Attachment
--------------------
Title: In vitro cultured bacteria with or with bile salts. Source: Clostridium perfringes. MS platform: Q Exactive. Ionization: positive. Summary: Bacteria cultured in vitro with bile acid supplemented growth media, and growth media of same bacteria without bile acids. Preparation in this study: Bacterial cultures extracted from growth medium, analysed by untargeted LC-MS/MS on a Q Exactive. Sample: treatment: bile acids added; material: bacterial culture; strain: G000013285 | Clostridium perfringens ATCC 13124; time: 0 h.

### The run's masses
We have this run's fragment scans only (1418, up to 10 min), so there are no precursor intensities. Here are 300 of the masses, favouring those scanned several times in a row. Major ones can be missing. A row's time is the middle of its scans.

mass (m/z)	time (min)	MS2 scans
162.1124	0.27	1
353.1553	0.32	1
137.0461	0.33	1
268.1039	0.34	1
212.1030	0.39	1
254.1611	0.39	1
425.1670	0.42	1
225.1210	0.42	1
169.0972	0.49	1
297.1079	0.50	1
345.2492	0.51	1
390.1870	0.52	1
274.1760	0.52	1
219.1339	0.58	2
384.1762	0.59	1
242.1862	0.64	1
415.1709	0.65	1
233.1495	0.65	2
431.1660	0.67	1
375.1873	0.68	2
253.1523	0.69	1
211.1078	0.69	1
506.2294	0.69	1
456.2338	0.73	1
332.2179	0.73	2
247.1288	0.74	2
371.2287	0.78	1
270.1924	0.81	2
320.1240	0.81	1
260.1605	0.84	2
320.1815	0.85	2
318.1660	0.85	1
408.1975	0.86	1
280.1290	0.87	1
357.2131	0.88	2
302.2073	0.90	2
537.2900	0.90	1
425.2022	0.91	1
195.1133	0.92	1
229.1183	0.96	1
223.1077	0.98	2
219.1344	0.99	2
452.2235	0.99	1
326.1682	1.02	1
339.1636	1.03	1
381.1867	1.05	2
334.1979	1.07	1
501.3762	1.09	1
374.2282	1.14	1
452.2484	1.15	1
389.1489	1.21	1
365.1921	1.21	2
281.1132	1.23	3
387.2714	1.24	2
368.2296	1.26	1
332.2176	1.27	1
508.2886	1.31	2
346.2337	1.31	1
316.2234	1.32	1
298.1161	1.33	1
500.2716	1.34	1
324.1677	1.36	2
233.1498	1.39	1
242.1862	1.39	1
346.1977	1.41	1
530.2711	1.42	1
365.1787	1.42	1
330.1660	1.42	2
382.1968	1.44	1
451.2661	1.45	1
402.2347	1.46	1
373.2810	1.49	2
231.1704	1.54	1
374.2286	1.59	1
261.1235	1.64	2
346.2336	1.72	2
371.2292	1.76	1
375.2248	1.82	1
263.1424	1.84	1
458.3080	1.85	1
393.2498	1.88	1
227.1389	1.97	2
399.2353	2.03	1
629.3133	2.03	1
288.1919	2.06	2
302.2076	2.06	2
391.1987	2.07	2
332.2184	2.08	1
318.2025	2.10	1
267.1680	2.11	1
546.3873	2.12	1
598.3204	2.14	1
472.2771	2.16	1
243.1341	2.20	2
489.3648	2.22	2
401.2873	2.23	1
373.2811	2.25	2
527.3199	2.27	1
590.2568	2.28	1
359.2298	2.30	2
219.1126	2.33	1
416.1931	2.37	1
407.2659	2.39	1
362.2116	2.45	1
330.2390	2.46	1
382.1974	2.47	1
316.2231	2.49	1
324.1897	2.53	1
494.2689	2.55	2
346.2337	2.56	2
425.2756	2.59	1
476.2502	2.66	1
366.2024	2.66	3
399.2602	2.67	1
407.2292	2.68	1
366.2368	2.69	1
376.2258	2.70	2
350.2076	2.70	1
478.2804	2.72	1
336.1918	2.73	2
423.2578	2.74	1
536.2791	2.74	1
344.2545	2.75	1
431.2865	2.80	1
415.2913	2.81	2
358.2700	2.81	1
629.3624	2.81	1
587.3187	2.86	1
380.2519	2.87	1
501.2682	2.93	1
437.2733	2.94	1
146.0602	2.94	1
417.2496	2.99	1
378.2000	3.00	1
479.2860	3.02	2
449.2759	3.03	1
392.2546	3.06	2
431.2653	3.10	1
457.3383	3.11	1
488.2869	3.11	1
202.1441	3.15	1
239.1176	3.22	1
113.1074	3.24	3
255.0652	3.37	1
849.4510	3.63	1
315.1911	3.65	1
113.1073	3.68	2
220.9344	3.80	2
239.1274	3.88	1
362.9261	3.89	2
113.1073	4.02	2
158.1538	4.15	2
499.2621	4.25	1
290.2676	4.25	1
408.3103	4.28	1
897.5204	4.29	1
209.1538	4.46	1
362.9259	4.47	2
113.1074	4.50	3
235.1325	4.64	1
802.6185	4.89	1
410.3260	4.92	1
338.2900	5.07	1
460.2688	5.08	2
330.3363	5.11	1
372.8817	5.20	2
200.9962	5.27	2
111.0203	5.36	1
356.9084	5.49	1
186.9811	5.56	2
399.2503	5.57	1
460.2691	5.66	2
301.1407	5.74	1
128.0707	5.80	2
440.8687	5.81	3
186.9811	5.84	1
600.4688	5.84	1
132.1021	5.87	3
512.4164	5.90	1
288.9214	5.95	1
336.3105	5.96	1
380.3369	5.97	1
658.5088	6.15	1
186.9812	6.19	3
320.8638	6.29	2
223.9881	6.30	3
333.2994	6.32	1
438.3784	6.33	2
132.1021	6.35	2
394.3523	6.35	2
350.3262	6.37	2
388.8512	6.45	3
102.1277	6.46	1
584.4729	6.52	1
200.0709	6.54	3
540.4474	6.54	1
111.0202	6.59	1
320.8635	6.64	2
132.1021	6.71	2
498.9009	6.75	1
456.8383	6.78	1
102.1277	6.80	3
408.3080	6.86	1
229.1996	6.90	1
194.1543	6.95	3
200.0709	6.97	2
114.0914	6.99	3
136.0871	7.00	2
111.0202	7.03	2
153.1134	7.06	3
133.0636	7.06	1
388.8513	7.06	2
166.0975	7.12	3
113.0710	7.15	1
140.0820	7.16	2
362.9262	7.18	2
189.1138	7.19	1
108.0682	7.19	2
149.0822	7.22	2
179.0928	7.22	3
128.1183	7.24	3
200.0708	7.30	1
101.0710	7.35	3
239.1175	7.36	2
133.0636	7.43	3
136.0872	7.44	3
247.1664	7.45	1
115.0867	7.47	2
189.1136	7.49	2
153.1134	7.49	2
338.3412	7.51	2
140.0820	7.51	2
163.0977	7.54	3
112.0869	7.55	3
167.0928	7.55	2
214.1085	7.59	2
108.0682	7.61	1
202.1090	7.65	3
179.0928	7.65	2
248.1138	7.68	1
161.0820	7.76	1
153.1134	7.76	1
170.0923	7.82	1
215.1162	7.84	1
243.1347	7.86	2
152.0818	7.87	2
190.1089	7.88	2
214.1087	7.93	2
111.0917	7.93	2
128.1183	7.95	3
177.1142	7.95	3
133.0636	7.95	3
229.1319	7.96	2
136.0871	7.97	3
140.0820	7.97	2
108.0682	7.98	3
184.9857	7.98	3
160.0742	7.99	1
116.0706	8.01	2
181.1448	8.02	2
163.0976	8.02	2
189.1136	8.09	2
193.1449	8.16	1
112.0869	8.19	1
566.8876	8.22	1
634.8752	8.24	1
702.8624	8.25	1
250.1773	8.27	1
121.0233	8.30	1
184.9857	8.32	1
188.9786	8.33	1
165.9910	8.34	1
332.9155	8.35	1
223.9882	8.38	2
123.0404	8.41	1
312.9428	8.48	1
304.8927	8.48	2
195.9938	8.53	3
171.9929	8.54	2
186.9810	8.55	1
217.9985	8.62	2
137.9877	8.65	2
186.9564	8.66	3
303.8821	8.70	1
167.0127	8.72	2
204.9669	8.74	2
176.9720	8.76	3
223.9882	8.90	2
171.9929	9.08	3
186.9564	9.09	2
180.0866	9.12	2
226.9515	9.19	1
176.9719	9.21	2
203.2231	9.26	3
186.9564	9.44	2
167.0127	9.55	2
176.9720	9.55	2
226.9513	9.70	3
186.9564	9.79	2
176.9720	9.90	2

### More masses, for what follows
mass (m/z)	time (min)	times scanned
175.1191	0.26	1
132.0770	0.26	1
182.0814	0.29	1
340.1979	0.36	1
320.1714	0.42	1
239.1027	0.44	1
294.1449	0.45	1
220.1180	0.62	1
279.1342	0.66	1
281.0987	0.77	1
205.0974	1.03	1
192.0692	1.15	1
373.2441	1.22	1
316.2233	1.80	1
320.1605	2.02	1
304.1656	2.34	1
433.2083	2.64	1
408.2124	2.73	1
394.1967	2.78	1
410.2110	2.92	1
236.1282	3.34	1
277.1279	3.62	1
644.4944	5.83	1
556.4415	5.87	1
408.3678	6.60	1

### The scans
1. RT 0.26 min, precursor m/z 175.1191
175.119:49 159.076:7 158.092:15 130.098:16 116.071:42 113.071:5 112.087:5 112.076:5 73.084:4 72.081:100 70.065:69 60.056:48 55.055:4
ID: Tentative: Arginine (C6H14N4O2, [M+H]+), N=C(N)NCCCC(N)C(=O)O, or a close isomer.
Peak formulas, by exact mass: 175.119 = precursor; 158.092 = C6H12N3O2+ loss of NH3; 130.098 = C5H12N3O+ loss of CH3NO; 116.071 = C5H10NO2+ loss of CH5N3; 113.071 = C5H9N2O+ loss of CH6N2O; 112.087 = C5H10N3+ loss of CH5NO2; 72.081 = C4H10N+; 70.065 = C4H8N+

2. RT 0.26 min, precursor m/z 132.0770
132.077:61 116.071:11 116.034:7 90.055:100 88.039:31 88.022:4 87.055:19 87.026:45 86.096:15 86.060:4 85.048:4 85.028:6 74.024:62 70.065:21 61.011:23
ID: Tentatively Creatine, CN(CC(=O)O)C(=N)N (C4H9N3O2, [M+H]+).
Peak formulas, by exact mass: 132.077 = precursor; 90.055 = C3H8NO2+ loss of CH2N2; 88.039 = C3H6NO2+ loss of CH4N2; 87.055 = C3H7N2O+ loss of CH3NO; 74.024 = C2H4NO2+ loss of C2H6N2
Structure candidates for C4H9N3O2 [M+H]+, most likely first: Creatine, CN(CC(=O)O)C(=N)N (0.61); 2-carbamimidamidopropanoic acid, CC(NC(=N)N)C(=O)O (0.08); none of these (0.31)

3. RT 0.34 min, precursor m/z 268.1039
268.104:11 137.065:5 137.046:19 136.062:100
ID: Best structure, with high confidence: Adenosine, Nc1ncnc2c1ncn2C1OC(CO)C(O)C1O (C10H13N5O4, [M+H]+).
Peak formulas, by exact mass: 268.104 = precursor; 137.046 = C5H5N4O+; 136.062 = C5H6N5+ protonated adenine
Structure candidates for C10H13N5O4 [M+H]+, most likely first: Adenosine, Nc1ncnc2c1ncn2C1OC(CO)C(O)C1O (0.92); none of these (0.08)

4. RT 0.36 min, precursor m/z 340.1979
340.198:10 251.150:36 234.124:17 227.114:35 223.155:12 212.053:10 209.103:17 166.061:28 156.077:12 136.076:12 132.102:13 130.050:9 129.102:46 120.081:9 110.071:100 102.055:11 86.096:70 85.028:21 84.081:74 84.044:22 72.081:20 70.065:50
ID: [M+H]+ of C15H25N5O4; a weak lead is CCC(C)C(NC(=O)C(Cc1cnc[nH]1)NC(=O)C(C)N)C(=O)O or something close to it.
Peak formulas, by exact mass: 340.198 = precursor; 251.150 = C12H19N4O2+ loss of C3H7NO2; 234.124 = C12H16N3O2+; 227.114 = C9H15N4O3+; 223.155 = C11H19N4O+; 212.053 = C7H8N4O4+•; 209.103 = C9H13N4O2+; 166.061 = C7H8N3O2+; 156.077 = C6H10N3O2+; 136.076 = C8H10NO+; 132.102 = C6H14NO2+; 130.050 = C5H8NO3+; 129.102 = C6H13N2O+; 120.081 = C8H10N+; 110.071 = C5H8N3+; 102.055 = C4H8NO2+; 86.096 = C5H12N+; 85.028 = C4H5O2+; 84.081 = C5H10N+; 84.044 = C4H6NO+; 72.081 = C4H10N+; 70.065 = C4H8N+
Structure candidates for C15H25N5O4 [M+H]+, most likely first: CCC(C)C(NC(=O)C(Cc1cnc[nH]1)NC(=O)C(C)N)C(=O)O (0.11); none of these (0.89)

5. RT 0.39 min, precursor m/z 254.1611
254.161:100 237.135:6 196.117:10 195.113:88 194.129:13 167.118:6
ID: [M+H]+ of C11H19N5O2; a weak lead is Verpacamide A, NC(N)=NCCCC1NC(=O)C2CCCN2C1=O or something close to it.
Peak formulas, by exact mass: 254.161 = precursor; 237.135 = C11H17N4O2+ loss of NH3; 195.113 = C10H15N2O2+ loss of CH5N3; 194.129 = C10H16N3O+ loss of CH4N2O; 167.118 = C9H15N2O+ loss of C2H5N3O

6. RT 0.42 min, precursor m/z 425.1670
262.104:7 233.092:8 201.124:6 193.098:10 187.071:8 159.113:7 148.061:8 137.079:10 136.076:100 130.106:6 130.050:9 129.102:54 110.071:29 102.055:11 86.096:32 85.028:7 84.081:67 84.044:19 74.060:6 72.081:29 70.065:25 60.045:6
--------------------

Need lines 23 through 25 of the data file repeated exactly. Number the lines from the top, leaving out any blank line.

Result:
431.1660	0.67	1
375.1873	0.68	2
253.1523	0.69	1